As in so many films about demonic possession, medical intervention is suggested for Leila’s strange behaviour, and we see her being given an EEG (the film’s equivalent of the angiogram administered to Regan in The Exorcist). Adrian, however, believes that something more sinister may be afoot: “Sometimes the soul gets sick,” he suggests. As Leila’s behaviour becomes increasingly strange, it seems that she may be possessed by the spirit of her dead father, seeking revenge against the wife, Patricia, who betrayed him. At one point, Lawrence seems to use Leila as a vessel through which he berates his widow: “You locked me up in that asylum and left me there to rot, while you went to bed with that disgusting doctor,” Leila tells her mother, speaking with a male voice. Or alternatively, the spirit that possesses Leila may be something more diabolical, and may simply be masquerading as Lawrence. (The film never addresses this issue directly, leaving it ambiguous.)
The film lightly sketches a backstory for Adrian that may have been shaped by that of Father Merrin (Max Von Sydow) in The Exorcist. In Friedkin’s film, the possession of Regan by Pazuzu refers back to Merrin’s encounter with the statue of the same demon during an archaeological dig in Iraq (depicted in the film’s opening sequence). In Exorcism, Adrian tells Buchanan of an exorcism he assisted in a number of years earlier, during some time he spent in Brazil: “The case had all the characteristics of possessed people,” Adrian says, “The girl spoke and wrote in languages completely foreign to her.” The priest Adrian was assisting performed an exorcism on the subject, though Adrian “thought it was all in her mind due to hypnosis or drugs.” When Adrian finally confronts the entity that possesses Leila, in the exorcism that takes place at the film’s climax, the demon speaks through Leila, telling Adrian that they “meet again”—a veiled reference to Adrian’s experiences in South America.
Adrian expresses doubt about the concept of demonic possession, but Buchanan—who has already exhausted his medical options in investigating Leila’s strange behaviour—seems more willing to believe in a supernatural cause. After listening to Adrian’s story, Buchanan suggests that there were periods in history during which diabolical possession was widely held to be true. “Do you mean the medieval witches?” Adrian asks, “They were almost always poor hysterical women, victims of their own ignorance and the ignorance of others.”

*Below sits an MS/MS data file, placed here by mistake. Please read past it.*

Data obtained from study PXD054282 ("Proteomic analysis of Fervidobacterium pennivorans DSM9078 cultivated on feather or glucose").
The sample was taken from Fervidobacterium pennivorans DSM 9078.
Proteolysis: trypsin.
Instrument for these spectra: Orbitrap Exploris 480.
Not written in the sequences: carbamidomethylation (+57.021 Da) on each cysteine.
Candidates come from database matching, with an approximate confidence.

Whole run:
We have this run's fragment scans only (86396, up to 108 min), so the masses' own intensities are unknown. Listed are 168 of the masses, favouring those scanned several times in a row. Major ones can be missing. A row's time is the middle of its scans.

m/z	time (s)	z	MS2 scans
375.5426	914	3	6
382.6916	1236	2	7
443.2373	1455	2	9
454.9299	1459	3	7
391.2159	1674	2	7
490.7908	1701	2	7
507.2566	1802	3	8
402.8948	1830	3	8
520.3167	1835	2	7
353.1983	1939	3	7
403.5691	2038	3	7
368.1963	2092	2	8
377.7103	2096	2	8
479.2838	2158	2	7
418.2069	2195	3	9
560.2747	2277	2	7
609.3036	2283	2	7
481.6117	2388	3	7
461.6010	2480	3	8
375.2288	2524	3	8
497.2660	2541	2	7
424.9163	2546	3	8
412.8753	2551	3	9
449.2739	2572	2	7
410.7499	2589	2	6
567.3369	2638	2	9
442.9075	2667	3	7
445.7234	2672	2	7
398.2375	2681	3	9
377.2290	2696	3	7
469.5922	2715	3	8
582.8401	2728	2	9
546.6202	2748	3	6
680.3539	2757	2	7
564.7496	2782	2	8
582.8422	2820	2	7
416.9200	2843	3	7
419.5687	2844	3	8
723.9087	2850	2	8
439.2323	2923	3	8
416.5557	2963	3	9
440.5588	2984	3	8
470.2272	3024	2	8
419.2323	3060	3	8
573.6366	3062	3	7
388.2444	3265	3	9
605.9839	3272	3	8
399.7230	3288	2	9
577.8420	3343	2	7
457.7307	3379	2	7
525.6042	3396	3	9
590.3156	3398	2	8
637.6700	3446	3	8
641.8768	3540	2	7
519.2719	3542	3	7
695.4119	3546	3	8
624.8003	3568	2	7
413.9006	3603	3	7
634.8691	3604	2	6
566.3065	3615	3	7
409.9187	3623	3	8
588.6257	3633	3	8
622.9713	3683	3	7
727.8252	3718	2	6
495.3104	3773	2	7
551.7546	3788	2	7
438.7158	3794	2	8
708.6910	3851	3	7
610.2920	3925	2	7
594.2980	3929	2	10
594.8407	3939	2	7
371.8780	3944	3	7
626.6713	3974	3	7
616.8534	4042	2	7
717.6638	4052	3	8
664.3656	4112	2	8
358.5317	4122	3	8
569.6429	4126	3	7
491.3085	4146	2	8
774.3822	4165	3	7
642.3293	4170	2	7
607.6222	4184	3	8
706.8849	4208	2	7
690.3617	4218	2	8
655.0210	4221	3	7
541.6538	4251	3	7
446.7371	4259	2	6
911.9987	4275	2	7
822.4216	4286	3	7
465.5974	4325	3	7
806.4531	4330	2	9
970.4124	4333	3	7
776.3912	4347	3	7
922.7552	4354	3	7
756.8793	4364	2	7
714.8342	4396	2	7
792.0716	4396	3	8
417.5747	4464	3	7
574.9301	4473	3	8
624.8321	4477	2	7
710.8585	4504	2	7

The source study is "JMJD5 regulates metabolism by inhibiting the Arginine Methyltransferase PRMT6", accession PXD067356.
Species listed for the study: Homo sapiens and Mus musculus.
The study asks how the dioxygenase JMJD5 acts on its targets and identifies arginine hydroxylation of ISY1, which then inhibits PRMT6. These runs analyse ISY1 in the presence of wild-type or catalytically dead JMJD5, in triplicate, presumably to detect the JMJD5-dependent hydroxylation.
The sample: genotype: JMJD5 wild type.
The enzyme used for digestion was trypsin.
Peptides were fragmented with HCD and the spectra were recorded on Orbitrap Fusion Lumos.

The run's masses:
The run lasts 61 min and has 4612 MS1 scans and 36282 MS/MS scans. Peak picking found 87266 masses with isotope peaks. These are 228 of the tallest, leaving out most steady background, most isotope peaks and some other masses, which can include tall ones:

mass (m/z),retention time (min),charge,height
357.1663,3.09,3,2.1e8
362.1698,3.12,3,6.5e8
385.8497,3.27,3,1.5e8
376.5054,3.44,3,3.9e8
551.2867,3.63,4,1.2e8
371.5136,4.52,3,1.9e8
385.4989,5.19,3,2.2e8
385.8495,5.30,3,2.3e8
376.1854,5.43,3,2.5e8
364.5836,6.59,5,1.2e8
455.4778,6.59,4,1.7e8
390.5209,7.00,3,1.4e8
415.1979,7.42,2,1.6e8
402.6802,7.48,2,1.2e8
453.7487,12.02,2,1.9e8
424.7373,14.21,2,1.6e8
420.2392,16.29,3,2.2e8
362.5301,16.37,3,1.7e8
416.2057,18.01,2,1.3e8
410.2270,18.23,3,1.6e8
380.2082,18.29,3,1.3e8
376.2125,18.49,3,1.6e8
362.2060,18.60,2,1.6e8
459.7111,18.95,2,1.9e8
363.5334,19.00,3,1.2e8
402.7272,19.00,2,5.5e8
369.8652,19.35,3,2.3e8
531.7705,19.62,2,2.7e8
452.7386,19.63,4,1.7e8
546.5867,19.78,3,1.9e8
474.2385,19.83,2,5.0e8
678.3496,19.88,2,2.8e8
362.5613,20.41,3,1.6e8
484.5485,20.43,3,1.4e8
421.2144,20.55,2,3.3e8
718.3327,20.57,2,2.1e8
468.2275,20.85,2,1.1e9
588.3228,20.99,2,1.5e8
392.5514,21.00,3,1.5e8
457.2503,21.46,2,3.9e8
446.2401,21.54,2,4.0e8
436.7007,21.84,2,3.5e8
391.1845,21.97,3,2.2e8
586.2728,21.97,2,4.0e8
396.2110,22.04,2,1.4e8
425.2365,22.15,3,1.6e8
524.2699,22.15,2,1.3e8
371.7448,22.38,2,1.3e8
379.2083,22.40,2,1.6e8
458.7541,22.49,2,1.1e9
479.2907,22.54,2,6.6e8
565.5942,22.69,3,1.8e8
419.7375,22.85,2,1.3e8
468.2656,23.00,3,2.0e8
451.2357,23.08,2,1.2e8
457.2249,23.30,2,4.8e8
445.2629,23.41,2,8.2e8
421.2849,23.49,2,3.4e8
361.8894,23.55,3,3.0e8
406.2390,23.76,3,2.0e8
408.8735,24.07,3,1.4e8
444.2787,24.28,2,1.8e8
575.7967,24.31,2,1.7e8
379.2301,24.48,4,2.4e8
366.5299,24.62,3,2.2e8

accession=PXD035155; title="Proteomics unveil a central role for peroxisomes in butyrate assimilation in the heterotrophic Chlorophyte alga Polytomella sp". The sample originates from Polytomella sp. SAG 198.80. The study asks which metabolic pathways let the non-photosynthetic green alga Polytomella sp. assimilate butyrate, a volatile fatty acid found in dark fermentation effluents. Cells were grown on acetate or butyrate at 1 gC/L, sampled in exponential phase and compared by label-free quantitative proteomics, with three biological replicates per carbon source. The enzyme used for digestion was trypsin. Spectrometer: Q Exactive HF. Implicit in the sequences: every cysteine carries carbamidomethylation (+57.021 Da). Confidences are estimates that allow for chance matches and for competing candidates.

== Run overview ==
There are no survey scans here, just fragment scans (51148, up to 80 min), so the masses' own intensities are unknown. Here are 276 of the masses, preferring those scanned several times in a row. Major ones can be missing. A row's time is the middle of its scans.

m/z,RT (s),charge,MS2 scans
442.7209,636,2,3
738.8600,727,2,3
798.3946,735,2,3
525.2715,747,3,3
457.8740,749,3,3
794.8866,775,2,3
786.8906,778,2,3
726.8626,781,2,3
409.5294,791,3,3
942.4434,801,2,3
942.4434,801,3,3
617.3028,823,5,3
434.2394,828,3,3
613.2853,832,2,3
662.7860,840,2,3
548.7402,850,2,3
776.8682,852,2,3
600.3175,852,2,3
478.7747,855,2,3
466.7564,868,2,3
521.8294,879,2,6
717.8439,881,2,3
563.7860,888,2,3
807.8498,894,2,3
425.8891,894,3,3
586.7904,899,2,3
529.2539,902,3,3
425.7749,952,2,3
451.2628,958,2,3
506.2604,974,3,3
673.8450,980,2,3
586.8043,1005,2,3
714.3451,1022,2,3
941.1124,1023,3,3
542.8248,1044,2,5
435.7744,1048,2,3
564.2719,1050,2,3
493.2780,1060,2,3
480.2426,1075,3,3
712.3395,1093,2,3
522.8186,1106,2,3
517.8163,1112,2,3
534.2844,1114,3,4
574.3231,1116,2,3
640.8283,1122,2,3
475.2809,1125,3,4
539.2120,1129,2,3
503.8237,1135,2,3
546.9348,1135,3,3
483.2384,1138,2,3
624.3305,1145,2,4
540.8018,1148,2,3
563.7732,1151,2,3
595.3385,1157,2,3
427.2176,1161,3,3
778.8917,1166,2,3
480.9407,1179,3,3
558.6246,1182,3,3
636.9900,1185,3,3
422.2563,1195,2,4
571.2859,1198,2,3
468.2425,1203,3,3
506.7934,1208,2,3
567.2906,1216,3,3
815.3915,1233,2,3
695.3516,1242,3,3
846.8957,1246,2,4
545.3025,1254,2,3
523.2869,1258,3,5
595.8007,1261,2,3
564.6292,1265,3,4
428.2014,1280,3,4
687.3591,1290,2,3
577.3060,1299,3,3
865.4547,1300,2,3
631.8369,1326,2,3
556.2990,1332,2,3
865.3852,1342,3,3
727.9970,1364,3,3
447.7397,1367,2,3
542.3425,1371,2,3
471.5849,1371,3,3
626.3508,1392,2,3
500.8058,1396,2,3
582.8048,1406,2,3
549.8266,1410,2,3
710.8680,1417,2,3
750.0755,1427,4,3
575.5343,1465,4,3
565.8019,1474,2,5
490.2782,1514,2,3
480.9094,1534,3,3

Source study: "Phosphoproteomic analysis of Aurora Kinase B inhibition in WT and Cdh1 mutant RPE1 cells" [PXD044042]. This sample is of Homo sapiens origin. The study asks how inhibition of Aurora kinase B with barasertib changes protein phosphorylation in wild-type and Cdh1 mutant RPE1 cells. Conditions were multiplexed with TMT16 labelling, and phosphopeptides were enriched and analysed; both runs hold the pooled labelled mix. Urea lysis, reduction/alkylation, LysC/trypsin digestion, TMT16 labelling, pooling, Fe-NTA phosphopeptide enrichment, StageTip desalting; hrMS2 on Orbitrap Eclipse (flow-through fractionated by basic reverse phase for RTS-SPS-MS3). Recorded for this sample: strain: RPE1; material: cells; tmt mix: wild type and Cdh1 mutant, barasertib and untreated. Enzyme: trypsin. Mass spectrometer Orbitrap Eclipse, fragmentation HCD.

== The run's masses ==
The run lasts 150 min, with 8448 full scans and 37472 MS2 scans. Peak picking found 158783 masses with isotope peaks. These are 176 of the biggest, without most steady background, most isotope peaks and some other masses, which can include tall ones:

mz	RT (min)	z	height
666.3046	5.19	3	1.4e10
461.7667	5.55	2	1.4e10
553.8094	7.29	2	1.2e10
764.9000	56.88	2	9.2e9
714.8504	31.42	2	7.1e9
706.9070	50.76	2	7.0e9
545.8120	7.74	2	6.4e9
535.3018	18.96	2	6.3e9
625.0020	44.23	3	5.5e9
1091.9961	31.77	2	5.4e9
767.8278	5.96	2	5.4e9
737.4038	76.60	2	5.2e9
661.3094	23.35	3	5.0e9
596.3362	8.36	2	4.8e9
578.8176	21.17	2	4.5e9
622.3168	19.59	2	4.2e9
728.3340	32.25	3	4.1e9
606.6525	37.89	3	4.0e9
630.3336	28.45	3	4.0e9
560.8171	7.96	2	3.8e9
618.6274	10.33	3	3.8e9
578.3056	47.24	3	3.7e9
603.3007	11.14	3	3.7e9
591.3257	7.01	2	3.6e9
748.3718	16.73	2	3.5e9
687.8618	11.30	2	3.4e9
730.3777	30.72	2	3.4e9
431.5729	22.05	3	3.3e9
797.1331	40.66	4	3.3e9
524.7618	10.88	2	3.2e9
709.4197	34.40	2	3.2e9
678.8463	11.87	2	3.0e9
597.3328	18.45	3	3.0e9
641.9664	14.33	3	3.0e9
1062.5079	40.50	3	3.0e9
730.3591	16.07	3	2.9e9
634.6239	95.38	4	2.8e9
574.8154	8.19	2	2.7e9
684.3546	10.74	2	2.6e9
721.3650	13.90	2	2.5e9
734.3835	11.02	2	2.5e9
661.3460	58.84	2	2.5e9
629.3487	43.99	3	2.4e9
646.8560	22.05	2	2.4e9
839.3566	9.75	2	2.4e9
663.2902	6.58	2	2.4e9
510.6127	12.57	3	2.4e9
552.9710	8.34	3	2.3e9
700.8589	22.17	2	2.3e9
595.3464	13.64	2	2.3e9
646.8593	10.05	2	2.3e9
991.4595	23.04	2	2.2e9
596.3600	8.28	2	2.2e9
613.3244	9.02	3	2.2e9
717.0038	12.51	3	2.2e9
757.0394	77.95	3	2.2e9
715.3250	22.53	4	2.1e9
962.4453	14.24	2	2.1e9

Ultimately, though, Adrian’s sense of rationalism in this debate, and his doubts about the legitimacy of the idea of demonic possession—and the practice of exorcism—are put aside in the film’s final 15 minutes. The physical manifestations of Leila’s possession (sores on her lips and face, stigmata on her hands and feet, cataracts on her eyes) provoke him into performing an exorcism.
Just prior to this, however, Adrian suggests that the entity—whatever it may be—that is possessing Leila is purely focused on creating disharmony and discontent. Again, the film returns subtly to the theme of wayward youth being led astray by radical, exotic, and countercultural ideas. “Perhaps Leila is not what he wants, but us,” Adrian suggests, “He wants to create hatred, cause confusion—to make us look filthy and damaged.” (During the exorcism, Adrian tells the demon that its intention is to “wipe out the good, and love, and justice.”) Against this, Adrian enters into the exorcism with an absolute sense of self-assurance: “I’ll win,” he asserts without a shred of doubt, “I’m a man of faith.”
Release and Distribution
Exorcism was released in Spain a few months prior to William Friedkin’s The Exorcist. Elsewhere, it seems to have been distributed very poorly—though it was released on VHS in the UK (by Canon) and in the US (by All Seasons Entertainment). It has fared much better in the digital home video era, being released on DVD by BCI and, later, on Blu-ray by Shout! Factory.
[i] See the article this writer wrote about Grau’s film for Horrified Magazine.
Exorcismo (Exorcism, 1975) - #NineTenthsOfTheLaw - Malevolent Dark
Director: Juan Bosch
Date Created: 1970-01-01 00:32